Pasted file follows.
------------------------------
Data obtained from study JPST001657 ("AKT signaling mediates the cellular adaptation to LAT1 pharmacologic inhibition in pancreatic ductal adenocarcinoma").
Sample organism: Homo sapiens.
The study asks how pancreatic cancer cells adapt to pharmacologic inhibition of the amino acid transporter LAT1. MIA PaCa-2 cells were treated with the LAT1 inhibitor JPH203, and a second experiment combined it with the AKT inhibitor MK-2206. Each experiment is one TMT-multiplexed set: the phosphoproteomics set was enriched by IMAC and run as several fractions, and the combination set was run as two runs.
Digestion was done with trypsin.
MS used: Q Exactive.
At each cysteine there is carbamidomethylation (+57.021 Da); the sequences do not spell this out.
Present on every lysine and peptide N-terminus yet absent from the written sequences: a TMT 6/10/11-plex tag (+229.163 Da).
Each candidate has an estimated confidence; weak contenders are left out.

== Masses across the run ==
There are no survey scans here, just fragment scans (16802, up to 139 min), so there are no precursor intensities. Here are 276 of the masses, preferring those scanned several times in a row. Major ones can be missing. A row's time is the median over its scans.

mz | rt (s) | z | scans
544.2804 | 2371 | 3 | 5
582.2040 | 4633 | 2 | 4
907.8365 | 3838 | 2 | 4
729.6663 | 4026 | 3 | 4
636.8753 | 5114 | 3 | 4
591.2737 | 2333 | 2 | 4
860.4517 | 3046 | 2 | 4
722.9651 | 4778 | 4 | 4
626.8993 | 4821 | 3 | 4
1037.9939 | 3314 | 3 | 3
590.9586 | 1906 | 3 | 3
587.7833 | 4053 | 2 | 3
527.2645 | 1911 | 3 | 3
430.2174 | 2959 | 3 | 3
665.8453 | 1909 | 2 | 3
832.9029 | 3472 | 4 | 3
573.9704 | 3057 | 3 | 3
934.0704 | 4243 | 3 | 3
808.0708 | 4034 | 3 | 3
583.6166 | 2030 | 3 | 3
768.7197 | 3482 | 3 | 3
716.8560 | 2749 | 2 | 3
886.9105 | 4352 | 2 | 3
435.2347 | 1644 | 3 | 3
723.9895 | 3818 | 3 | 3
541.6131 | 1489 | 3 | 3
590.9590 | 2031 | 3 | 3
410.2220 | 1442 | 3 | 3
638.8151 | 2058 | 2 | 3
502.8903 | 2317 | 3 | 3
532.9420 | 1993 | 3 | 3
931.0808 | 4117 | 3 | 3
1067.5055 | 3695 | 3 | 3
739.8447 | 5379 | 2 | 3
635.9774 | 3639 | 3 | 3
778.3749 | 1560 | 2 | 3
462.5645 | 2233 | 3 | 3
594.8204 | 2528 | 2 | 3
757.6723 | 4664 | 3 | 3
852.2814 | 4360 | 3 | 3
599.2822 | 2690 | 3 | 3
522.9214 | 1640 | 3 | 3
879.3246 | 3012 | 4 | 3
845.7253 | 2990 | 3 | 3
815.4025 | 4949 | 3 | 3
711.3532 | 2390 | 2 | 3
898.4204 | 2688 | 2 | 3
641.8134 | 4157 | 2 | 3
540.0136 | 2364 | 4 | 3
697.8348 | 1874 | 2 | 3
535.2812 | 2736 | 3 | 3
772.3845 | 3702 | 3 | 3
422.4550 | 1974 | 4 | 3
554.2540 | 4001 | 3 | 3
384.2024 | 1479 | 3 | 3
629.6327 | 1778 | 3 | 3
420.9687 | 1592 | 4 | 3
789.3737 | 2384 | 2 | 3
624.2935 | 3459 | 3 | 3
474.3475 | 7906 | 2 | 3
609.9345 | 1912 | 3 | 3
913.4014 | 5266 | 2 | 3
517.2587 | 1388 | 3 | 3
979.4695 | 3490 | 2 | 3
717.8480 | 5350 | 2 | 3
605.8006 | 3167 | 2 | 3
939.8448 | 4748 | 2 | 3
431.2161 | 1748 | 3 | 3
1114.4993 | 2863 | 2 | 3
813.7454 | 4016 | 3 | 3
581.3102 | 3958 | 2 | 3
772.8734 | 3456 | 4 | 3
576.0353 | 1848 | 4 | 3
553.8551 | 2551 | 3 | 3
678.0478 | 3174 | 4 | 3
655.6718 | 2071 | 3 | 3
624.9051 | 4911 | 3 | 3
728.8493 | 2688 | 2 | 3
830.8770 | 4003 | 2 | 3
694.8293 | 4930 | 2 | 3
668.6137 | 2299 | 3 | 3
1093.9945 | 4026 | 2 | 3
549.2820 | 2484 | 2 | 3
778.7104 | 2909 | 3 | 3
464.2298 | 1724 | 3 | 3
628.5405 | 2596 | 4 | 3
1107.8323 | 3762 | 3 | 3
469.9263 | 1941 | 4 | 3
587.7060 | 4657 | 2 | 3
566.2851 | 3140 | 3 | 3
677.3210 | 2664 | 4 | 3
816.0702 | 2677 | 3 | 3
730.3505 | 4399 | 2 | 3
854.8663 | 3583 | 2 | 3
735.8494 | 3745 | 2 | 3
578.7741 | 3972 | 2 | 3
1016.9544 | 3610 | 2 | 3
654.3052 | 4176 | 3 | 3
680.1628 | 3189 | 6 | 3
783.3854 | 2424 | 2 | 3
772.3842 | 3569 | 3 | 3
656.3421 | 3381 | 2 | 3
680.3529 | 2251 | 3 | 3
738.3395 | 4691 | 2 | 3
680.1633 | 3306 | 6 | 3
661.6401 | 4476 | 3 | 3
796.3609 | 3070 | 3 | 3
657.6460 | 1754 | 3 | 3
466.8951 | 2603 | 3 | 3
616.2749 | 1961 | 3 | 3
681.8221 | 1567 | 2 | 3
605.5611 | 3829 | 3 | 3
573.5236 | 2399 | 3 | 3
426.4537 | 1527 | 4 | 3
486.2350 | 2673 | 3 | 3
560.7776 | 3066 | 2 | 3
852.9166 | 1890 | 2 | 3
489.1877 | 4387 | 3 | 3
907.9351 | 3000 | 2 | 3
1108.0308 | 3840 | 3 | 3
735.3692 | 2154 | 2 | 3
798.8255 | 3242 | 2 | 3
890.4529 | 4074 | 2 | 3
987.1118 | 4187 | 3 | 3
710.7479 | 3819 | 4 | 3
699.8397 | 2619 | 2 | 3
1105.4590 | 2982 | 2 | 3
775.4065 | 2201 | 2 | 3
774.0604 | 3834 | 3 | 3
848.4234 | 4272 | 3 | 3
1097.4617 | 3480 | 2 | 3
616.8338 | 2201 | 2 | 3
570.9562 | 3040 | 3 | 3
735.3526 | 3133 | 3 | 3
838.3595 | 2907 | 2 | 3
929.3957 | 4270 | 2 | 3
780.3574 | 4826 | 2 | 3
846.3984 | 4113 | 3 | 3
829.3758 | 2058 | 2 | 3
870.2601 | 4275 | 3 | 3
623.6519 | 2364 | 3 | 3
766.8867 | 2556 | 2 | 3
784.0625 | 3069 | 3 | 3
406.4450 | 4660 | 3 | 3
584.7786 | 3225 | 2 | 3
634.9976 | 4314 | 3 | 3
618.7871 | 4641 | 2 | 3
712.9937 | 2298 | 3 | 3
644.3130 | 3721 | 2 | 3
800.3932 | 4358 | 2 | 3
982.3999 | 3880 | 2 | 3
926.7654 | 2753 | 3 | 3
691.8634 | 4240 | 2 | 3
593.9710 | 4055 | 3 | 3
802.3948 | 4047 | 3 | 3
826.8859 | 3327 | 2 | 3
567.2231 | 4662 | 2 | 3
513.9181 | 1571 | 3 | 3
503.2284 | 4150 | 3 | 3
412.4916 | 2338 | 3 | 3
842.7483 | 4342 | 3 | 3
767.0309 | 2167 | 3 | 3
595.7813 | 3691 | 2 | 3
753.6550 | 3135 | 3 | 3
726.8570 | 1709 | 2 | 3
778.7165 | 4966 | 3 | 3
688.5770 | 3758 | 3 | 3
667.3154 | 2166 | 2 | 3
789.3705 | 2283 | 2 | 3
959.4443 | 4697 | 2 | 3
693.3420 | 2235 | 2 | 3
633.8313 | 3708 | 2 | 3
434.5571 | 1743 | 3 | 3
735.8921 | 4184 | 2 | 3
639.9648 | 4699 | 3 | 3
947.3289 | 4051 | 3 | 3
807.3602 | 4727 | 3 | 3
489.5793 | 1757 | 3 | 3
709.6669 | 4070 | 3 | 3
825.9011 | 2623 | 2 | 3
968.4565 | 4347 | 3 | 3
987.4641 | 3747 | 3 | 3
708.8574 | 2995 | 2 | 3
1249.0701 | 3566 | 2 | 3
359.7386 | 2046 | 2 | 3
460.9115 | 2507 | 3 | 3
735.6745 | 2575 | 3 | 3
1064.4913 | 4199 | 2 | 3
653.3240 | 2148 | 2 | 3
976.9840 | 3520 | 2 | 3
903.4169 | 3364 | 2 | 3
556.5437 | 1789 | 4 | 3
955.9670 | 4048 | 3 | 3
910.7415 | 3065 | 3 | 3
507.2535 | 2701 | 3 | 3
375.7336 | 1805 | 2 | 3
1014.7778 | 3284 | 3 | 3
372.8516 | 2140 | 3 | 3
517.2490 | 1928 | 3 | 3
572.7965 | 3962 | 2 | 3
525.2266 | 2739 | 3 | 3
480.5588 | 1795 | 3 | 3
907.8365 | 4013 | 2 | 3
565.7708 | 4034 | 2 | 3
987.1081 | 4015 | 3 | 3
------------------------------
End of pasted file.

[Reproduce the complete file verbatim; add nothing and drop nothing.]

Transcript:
Data obtained from study JPST001657 ("AKT signaling mediates the cellular adaptation to LAT1 pharmacologic inhibition in pancreatic ductal adenocarcinoma").
Sample organism: Homo sapiens.
The study asks how pancreatic cancer cells adapt to pharmacologic inhibition of the amino acid transporter LAT1. MIA PaCa-2 cells were treated with the LAT1 inhibitor JPH203, and a second experiment combined it with the AKT inhibitor MK-2206. Each experiment is one TMT-multiplexed set: the phosphoproteomics set was enriched by IMAC and run as several fractions, and the combination set was run as two runs.
Digestion was done with trypsin.
MS used: Q Exactive.
At each cysteine there is carbamidomethylation (+57.021 Da); the sequences do not spell this out.
Present on every lysine and peptide N-terminus yet absent from the written sequences: a TMT 6/10/11-plex tag (+229.163 Da).
Each candidate has an estimated confidence; weak contenders are left out.

== Masses across the run ==
There are no survey scans here, just fragment scans (16802, up to 139 min), so there are no precursor intensities. Here are 276 of the masses, preferring those scanned several times in a row. Major ones can be missing. A row's time is the median over its scans.

mz | rt (s) | z | scans
544.2804 | 2371 | 3 | 5
582.2040 | 4633 | 2 | 4
907.8365 | 3838 | 2 | 4
729.6663 | 4026 | 3 | 4
636.8753 | 5114 | 3 | 4
591.2737 | 2333 | 2 | 4
860.4517 | 3046 | 2 | 4
722.9651 | 4778 | 4 | 4
626.8993 | 4821 | 3 | 4
1037.9939 | 3314 | 3 | 3
590.9586 | 1906 | 3 | 3
587.7833 | 4053 | 2 | 3
527.2645 | 1911 | 3 | 3
430.2174 | 2959 | 3 | 3
665.8453 | 1909 | 2 | 3
832.9029 | 3472 | 4 | 3
573.9704 | 3057 | 3 | 3
934.0704 | 4243 | 3 | 3
808.0708 | 4034 | 3 | 3
583.6166 | 2030 | 3 | 3
768.7197 | 3482 | 3 | 3
716.8560 | 2749 | 2 | 3
886.9105 | 4352 | 2 | 3
435.2347 | 1644 | 3 | 3
723.9895 | 3818 | 3 | 3
541.6131 | 1489 | 3 | 3
590.9590 | 2031 | 3 | 3
410.2220 | 1442 | 3 | 3
638.8151 | 2058 | 2 | 3
502.8903 | 2317 | 3 | 3
532.9420 | 1993 | 3 | 3
931.0808 | 4117 | 3 | 3
1067.5055 | 3695 | 3 | 3
739.8447 | 5379 | 2 | 3
635.9774 | 3639 | 3 | 3
778.3749 | 1560 | 2 | 3
462.5645 | 2233 | 3 | 3
594.8204 | 2528 | 2 | 3
757.6723 | 4664 | 3 | 3
852.2814 | 4360 | 3 | 3
599.2822 | 2690 | 3 | 3
522.9214 | 1640 | 3 | 3
879.3246 | 3012 | 4 | 3
845.7253 | 2990 | 3 | 3
815.4025 | 4949 | 3 | 3
711.3532 | 2390 | 2 | 3
898.4204 | 2688 | 2 | 3
641.8134 | 4157 | 2 | 3
540.0136 | 2364 | 4 | 3
697.8348 | 1874 | 2 | 3
535.2812 | 2736 | 3 | 3
772.3845 | 3702 | 3 | 3
422.4550 | 1974 | 4 | 3
554.2540 | 4001 | 3 | 3
384.2024 | 1479 | 3 | 3
629.6327 | 1778 | 3 | 3
420.9687 | 1592 | 4 | 3
789.3737 | 2384 | 2 | 3
624.2935 | 3459 | 3 | 3
474.3475 | 7906 | 2 | 3
609.9345 | 1912 | 3 | 3
913.4014 | 5266 | 2 | 3
517.2587 | 1388 | 3 | 3
979.4695 | 3490 | 2 | 3
717.8480 | 5350 | 2 | 3
605.8006 | 3167 | 2 | 3
939.8448 | 4748 | 2 | 3
431.2161 | 1748 | 3 | 3
1114.4993 | 2863 | 2 | 3
813.7454 | 4016 | 3 | 3
581.3102 | 3958 | 2 | 3
772.8734 | 3456 | 4 | 3
576.0353 | 1848 | 4 | 3
553.8551 | 2551 | 3 | 3
678.0478 | 3174 | 4 | 3
655.6718 | 2071 | 3 | 3
624.9051 | 4911 | 3 | 3
728.8493 | 2688 | 2 | 3
830.8770 | 4003 | 2 | 3
694.8293 | 4930 | 2 | 3
668.6137 | 2299 | 3 | 3
1093.9945 | 4026 | 2 | 3
549.2820 | 2484 | 2 | 3
778.7104 | 2909 | 3 | 3
464.2298 | 1724 | 3 | 3
628.5405 | 2596 | 4 | 3
1107.8323 | 3762 | 3 | 3
469.9263 | 1941 | 4 | 3
587.7060 | 4657 | 2 | 3
566.2851 | 3140 | 3 | 3
677.3210 | 2664 | 4 | 3
816.0702 | 2677 | 3 | 3
730.3505 | 4399 | 2 | 3
854.8663 | 3583 | 2 | 3
735.8494 | 3745 | 2 | 3
578.7741 | 3972 | 2 | 3
1016.9544 | 3610 | 2 | 3
654.3052 | 4176 | 3 | 3
680.1628 | 3189 | 6 | 3
783.3854 | 2424 | 2 | 3
772.3842 | 3569 | 3 | 3
656.3421 | 3381 | 2 | 3
680.3529 | 2251 | 3 | 3
738.3395 | 4691 | 2 | 3
680.1633 | 3306 | 6 | 3
661.6401 | 4476 | 3 | 3
796.3609 | 3070 | 3 | 3
657.6460 | 1754 | 3 | 3
466.8951 | 2603 | 3 | 3
616.2749 | 1961 | 3 | 3
681.8221 | 1567 | 2 | 3
605.5611 | 3829 | 3 | 3
573.5236 | 2399 | 3 | 3
426.4537 | 1527 | 4 | 3
486.2350 | 2673 | 3 | 3
560.7776 | 3066 | 2 | 3
852.9166 | 1890 | 2 | 3
489.1877 | 4387 | 3 | 3
907.9351 | 3000 | 2 | 3
1108.0308 | 3840 | 3 | 3
735.3692 | 2154 | 2 | 3
798.8255 | 3242 | 2 | 3
890.4529 | 4074 | 2 | 3
987.1118 | 4187 | 3 | 3
710.7479 | 3819 | 4 | 3
699.8397 | 2619 | 2 | 3
1105.4590 | 2982 | 2 | 3
775.4065 | 2201 | 2 | 3
774.0604 | 3834 | 3 | 3
848.4234 | 4272 | 3 | 3
1097.4617 | 3480 | 2 | 3
616.8338 | 2201 | 2 | 3
570.9562 | 3040 | 3 | 3
735.3526 | 3133 | 3 | 3
838.3595 | 2907 | 2 | 3
929.3957 | 4270 | 2 | 3
780.3574 | 4826 | 2 | 3
846.3984 | 4113 | 3 | 3
829.3758 | 2058 | 2 | 3
870.2601 | 4275 | 3 | 3
623.6519 | 2364 | 3 | 3
766.8867 | 2556 | 2 | 3
784.0625 | 3069 | 3 | 3
406.4450 | 4660 | 3 | 3
584.7786 | 3225 | 2 | 3
634.9976 | 4314 | 3 | 3
618.7871 | 4641 | 2 | 3
712.9937 | 2298 | 3 | 3
644.3130 | 3721 | 2 | 3
800.3932 | 4358 | 2 | 3
982.3999 | 3880 | 2 | 3
926.7654 | 2753 | 3 | 3
691.8634 | 4240 | 2 | 3
593.9710 | 4055 | 3 | 3
802.3948 | 4047 | 3 | 3
826.8859 | 3327 | 2 | 3
567.2231 | 4662 | 2 | 3
513.9181 | 1571 | 3 | 3
503.2284 | 4150 | 3 | 3
412.4916 | 2338 | 3 | 3
842.7483 | 4342 | 3 | 3
767.0309 | 2167 | 3 | 3
595.7813 | 3691 | 2 | 3
753.6550 | 3135 | 3 | 3
726.8570 | 1709 | 2 | 3
778.7165 | 4966 | 3 | 3
688.5770 | 3758 | 3 | 3
667.3154 | 2166 | 2 | 3
789.3705 | 2283 | 2 | 3
959.4443 | 4697 | 2 | 3
693.3420 | 2235 | 2 | 3
633.8313 | 3708 | 2 | 3
434.5571 | 1743 | 3 | 3
735.8921 | 4184 | 2 | 3
639.9648 | 4699 | 3 | 3
947.3289 | 4051 | 3 | 3
807.3602 | 4727 | 3 | 3
489.5793 | 1757 | 3 | 3
709.6669 | 4070 | 3 | 3
825.9011 | 2623 | 2 | 3
968.4565 | 4347 | 3 | 3
987.4641 | 3747 | 3 | 3
708.8574 | 2995 | 2 | 3
1249.0701 | 3566 | 2 | 3
359.7386 | 2046 | 2 | 3
460.9115 | 2507 | 3 | 3
735.6745 | 2575 | 3 | 3
1064.4913 | 4199 | 2 | 3
653.3240 | 2148 | 2 | 3
976.9840 | 3520 | 2 | 3
903.4169 | 3364 | 2 | 3
556.5437 | 1789 | 4 | 3
955.9670 | 4048 | 3 | 3
910.7415 | 3065 | 3 | 3
507.2535 | 2701 | 3 | 3
375.7336 | 1805 | 2 | 3
1014.7778 | 3284 | 3 | 3
372.8516 | 2140 | 3 | 3
517.2490 | 1928 | 3 | 3
572.7965 | 3962 | 2 | 3
525.2266 | 2739 | 3 | 3
480.5588 | 1795 | 3 | 3
907.8365 | 4013 | 2 | 3
565.7708 | 4034 | 2 | 3
987.1081 | 4015 | 3 | 3